Toldos Avrohom Yitzchok Kehillah Impacted By Ban On Religious Groups Renting School Space


toldos-avrohom-yitzchok-rebbe-5For the first time since the Bloomberg administration adopted a policy prohibiting churches from renting space in public schools, a chasidic kehillah organization has been adversely impacted and was nearly forced to cancel a popular and important annual event this past weekend. Councilman David G. Greenfield (D-Brooklyn), who rallied against the change in policy before the mayor’s State of the City Address last month, is now calling on Albany to immediately pass legislation overturning the misguided decision by the Department of Education banning religious groups from renting public school space for services.

Each year, as many as 1,000 local Orthodox Jewish residents who are supporters of the Toldos Avrohomm Yitzchok Chasidus gather in Borough Park to welcome the Rebbe, who travels from Eretz Yisroel to Brooklyn annually for this event. The event, a Shabbos tish, is usually held in the rear yard of PS 180 at 16th Avenue and 56th Street. Greenfield normally facilitates this and other religious gatherings through his relationship with the Department of Education. However, Greenfield’s efforts to secure the location this year were rebuffed for the first time due to Mayor Michael Bloomberg’s decision to prohibit religious-based organizations from using any public school property for services, even though the groups only use the facilities after school hours and pay the same rental fee that all non-profit groups pay. Organizers of the Borough Park event scrambled to secure a new location and to redirect hundreds of attendees at the last minute.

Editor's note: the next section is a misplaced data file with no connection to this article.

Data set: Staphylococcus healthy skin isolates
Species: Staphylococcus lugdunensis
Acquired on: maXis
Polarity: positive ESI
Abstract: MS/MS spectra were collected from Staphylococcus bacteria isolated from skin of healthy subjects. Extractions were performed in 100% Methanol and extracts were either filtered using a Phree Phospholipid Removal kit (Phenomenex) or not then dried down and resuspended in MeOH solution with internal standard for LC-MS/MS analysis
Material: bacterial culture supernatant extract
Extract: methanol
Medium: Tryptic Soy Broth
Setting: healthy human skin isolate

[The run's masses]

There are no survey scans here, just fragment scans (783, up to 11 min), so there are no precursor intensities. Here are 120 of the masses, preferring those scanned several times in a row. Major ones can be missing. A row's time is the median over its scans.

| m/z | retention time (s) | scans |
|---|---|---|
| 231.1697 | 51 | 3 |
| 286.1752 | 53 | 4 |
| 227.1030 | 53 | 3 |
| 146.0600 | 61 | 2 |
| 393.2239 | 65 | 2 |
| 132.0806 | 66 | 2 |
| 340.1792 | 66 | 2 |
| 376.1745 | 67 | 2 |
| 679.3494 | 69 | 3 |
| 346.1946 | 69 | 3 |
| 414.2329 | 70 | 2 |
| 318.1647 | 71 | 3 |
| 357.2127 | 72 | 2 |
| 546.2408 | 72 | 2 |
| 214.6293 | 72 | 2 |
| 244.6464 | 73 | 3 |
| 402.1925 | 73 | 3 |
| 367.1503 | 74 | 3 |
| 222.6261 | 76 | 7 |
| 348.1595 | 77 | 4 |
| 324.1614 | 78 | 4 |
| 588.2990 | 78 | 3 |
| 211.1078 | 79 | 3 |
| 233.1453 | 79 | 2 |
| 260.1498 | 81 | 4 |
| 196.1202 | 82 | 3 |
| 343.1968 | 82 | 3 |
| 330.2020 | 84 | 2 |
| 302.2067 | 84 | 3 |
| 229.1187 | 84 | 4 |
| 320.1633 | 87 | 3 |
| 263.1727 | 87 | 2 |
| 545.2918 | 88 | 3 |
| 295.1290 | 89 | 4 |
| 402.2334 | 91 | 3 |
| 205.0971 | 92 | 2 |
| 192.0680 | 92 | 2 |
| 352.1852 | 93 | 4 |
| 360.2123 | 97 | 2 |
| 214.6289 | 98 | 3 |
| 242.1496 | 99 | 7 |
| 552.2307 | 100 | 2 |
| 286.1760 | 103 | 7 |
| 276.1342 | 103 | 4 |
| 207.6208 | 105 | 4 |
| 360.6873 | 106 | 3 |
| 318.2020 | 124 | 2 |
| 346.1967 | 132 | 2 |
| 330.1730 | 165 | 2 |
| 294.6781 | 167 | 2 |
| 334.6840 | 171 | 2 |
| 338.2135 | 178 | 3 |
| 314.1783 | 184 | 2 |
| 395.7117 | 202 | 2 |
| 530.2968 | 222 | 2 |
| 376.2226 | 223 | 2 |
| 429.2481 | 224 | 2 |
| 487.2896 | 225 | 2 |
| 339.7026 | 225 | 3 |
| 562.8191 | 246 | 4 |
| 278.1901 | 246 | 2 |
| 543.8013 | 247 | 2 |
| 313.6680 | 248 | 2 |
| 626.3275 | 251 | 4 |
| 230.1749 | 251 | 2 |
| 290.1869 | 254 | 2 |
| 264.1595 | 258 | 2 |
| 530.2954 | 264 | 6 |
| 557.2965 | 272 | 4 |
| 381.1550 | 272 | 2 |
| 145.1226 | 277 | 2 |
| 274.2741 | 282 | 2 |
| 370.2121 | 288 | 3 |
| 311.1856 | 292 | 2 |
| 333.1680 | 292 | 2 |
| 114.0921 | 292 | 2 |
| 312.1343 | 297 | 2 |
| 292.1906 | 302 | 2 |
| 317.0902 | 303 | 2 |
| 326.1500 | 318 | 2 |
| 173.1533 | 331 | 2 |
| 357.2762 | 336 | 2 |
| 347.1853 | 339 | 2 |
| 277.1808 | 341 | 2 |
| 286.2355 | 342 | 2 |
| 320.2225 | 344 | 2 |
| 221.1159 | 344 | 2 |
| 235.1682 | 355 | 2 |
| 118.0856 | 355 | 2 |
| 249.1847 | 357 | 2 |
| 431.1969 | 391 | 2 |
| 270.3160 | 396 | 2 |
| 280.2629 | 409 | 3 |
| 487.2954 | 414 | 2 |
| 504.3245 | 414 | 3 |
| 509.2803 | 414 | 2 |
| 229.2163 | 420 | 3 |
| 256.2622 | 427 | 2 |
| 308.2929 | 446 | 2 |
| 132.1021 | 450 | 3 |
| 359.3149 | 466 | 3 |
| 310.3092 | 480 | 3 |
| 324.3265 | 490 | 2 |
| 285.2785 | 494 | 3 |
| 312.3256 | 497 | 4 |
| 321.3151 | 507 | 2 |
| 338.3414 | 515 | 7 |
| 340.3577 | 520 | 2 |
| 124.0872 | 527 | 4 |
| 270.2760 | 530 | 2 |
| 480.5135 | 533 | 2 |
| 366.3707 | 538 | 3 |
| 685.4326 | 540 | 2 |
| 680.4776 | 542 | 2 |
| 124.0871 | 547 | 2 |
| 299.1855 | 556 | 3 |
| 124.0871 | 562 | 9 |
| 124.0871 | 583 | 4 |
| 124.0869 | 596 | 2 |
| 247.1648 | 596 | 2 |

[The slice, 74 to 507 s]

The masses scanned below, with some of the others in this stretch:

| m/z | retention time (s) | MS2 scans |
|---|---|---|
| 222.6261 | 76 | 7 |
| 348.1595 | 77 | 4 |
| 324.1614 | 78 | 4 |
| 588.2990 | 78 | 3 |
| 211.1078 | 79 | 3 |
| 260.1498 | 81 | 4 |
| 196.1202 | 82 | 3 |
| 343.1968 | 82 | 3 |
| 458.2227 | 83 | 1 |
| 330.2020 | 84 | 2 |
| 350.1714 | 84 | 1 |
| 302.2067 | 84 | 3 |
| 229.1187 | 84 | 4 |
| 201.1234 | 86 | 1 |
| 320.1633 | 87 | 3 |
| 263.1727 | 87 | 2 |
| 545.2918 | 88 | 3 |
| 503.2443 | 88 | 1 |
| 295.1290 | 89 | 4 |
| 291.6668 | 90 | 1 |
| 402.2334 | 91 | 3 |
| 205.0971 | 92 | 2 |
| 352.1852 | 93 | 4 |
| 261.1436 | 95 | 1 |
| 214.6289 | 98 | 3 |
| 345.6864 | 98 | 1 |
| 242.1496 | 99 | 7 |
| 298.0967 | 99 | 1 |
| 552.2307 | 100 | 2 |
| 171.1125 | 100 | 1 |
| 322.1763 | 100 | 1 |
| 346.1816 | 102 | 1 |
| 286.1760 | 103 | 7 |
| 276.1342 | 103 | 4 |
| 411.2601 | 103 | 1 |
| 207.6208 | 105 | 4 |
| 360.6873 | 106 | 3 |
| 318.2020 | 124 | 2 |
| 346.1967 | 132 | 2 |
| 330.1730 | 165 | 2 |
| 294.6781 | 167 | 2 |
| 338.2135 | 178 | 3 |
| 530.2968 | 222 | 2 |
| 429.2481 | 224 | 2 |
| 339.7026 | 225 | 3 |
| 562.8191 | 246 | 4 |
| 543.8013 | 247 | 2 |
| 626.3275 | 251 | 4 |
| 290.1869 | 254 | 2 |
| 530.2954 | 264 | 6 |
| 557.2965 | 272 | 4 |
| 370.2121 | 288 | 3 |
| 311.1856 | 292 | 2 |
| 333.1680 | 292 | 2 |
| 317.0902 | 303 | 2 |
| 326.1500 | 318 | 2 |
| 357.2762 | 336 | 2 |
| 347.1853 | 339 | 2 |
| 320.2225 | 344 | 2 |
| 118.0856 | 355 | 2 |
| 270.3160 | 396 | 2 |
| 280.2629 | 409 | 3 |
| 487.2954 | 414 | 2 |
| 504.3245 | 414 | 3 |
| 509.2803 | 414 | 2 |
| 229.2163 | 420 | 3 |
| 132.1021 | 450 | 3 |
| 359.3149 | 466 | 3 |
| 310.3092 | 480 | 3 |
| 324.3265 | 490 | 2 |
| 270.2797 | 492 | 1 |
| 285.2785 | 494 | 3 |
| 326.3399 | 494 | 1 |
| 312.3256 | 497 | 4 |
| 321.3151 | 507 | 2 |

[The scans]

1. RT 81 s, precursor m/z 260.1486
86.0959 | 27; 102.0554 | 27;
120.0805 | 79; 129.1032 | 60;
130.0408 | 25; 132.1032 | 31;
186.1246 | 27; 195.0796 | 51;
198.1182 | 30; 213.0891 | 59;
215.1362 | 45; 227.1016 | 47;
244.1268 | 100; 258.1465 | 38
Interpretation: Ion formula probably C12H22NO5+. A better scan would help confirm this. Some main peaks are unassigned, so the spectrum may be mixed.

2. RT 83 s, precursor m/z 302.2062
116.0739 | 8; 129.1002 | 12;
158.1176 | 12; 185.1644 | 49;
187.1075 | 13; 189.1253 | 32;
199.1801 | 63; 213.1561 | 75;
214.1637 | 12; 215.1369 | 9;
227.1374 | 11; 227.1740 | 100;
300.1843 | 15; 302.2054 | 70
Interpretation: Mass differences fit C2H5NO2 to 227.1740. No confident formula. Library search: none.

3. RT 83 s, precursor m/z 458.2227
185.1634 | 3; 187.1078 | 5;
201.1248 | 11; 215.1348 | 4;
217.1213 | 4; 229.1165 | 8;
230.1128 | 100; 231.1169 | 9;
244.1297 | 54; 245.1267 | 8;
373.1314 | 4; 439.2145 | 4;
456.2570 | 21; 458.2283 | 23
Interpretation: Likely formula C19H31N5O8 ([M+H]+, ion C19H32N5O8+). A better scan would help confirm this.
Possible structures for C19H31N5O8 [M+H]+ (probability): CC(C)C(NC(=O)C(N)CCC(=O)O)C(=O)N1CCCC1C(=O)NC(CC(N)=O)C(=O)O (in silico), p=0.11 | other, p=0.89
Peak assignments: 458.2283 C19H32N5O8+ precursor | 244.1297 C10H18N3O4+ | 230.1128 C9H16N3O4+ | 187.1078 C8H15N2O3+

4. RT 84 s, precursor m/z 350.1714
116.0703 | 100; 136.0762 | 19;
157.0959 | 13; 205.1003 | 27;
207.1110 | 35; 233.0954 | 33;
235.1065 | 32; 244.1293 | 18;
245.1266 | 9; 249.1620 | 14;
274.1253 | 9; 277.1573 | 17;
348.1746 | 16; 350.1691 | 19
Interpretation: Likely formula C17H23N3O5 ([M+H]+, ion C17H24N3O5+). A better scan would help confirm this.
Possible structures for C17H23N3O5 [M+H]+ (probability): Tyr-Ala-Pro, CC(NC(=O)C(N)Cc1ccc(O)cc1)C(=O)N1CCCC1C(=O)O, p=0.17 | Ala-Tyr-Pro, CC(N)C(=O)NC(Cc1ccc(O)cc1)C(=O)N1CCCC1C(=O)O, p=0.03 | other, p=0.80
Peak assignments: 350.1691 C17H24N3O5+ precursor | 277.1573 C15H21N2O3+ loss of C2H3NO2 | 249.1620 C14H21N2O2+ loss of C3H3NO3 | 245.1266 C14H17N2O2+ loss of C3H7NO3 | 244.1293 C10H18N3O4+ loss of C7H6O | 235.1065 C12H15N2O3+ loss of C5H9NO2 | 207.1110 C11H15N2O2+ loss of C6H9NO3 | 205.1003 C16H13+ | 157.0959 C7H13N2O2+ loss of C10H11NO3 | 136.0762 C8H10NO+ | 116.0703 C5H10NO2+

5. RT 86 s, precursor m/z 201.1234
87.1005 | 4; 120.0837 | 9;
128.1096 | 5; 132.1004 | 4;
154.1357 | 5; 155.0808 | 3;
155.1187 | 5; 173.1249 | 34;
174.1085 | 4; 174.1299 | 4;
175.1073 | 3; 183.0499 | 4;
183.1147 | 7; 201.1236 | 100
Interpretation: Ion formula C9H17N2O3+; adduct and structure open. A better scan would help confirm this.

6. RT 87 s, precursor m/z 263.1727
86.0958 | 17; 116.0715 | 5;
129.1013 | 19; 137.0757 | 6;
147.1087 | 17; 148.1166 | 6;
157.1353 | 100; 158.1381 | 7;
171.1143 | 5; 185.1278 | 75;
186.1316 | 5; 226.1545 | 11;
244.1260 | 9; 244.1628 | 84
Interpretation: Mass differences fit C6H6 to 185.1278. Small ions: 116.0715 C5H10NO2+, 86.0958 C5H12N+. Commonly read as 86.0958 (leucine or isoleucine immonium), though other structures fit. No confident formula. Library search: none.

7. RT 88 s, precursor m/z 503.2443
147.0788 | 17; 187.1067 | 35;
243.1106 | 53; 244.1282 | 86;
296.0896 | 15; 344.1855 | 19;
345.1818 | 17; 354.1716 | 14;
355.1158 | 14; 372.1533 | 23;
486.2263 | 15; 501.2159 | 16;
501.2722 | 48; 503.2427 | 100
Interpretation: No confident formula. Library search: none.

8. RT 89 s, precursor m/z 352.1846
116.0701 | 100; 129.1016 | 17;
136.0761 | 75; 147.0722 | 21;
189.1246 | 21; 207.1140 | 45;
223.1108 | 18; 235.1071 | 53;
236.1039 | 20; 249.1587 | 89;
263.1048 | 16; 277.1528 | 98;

A bill overriding the mayor’s policy decision was approved last week by the state Senate but remains stalled in the Assembly. Meanwhile, the Bloomberg administration has gone to great lengths to keep this policy in place, including sending Schools Chancellor Dennis Walcott to Albany to lobby against the bill, despite lack of support from city residents for this policy. A Quinnipiac Polling Institute survey earlier this month showed that just 33 percent of city residents think it is a good idea to ban the rental of public schools for religious services, with 58 percent saying it is a bad idea. Those feelings were reflected across all five boroughs, both major political parties, men and women, and white, black and Hispanic respondents.

In light of last weekend’s incident and the public’s overwhelming opposition to the policy, Greenfield is calling on leaders in Albany to immediately pass legislation overturning the ban, which has forced about 70 congregations around the city to find new meeting space in banquet halls, homes, and even in the street. The policy went into effect following services on February 12.
“In a city that is supposed to celebrate diversity, it’s shocking that the administration would discriminate against religious freedom. The time has come for Albany to resolve this issue so that groups aren’t punished simply for their religious beliefs. I urge the Assembly and Governor to immediately approve legislation overturning the Department of Education’s misguided decision,” said Greenfield.

{Noam Newscenter}


  1. This directive seems contrary to the free speech equal access argument that let religious groups rent space in the first place. Banning religious groups from renting space in public schools is a chilling of religious speech as oppossed to secular speech.
    What were these folks thinking I belive the Sumpreme Court case was Rosenberger v University of Virginia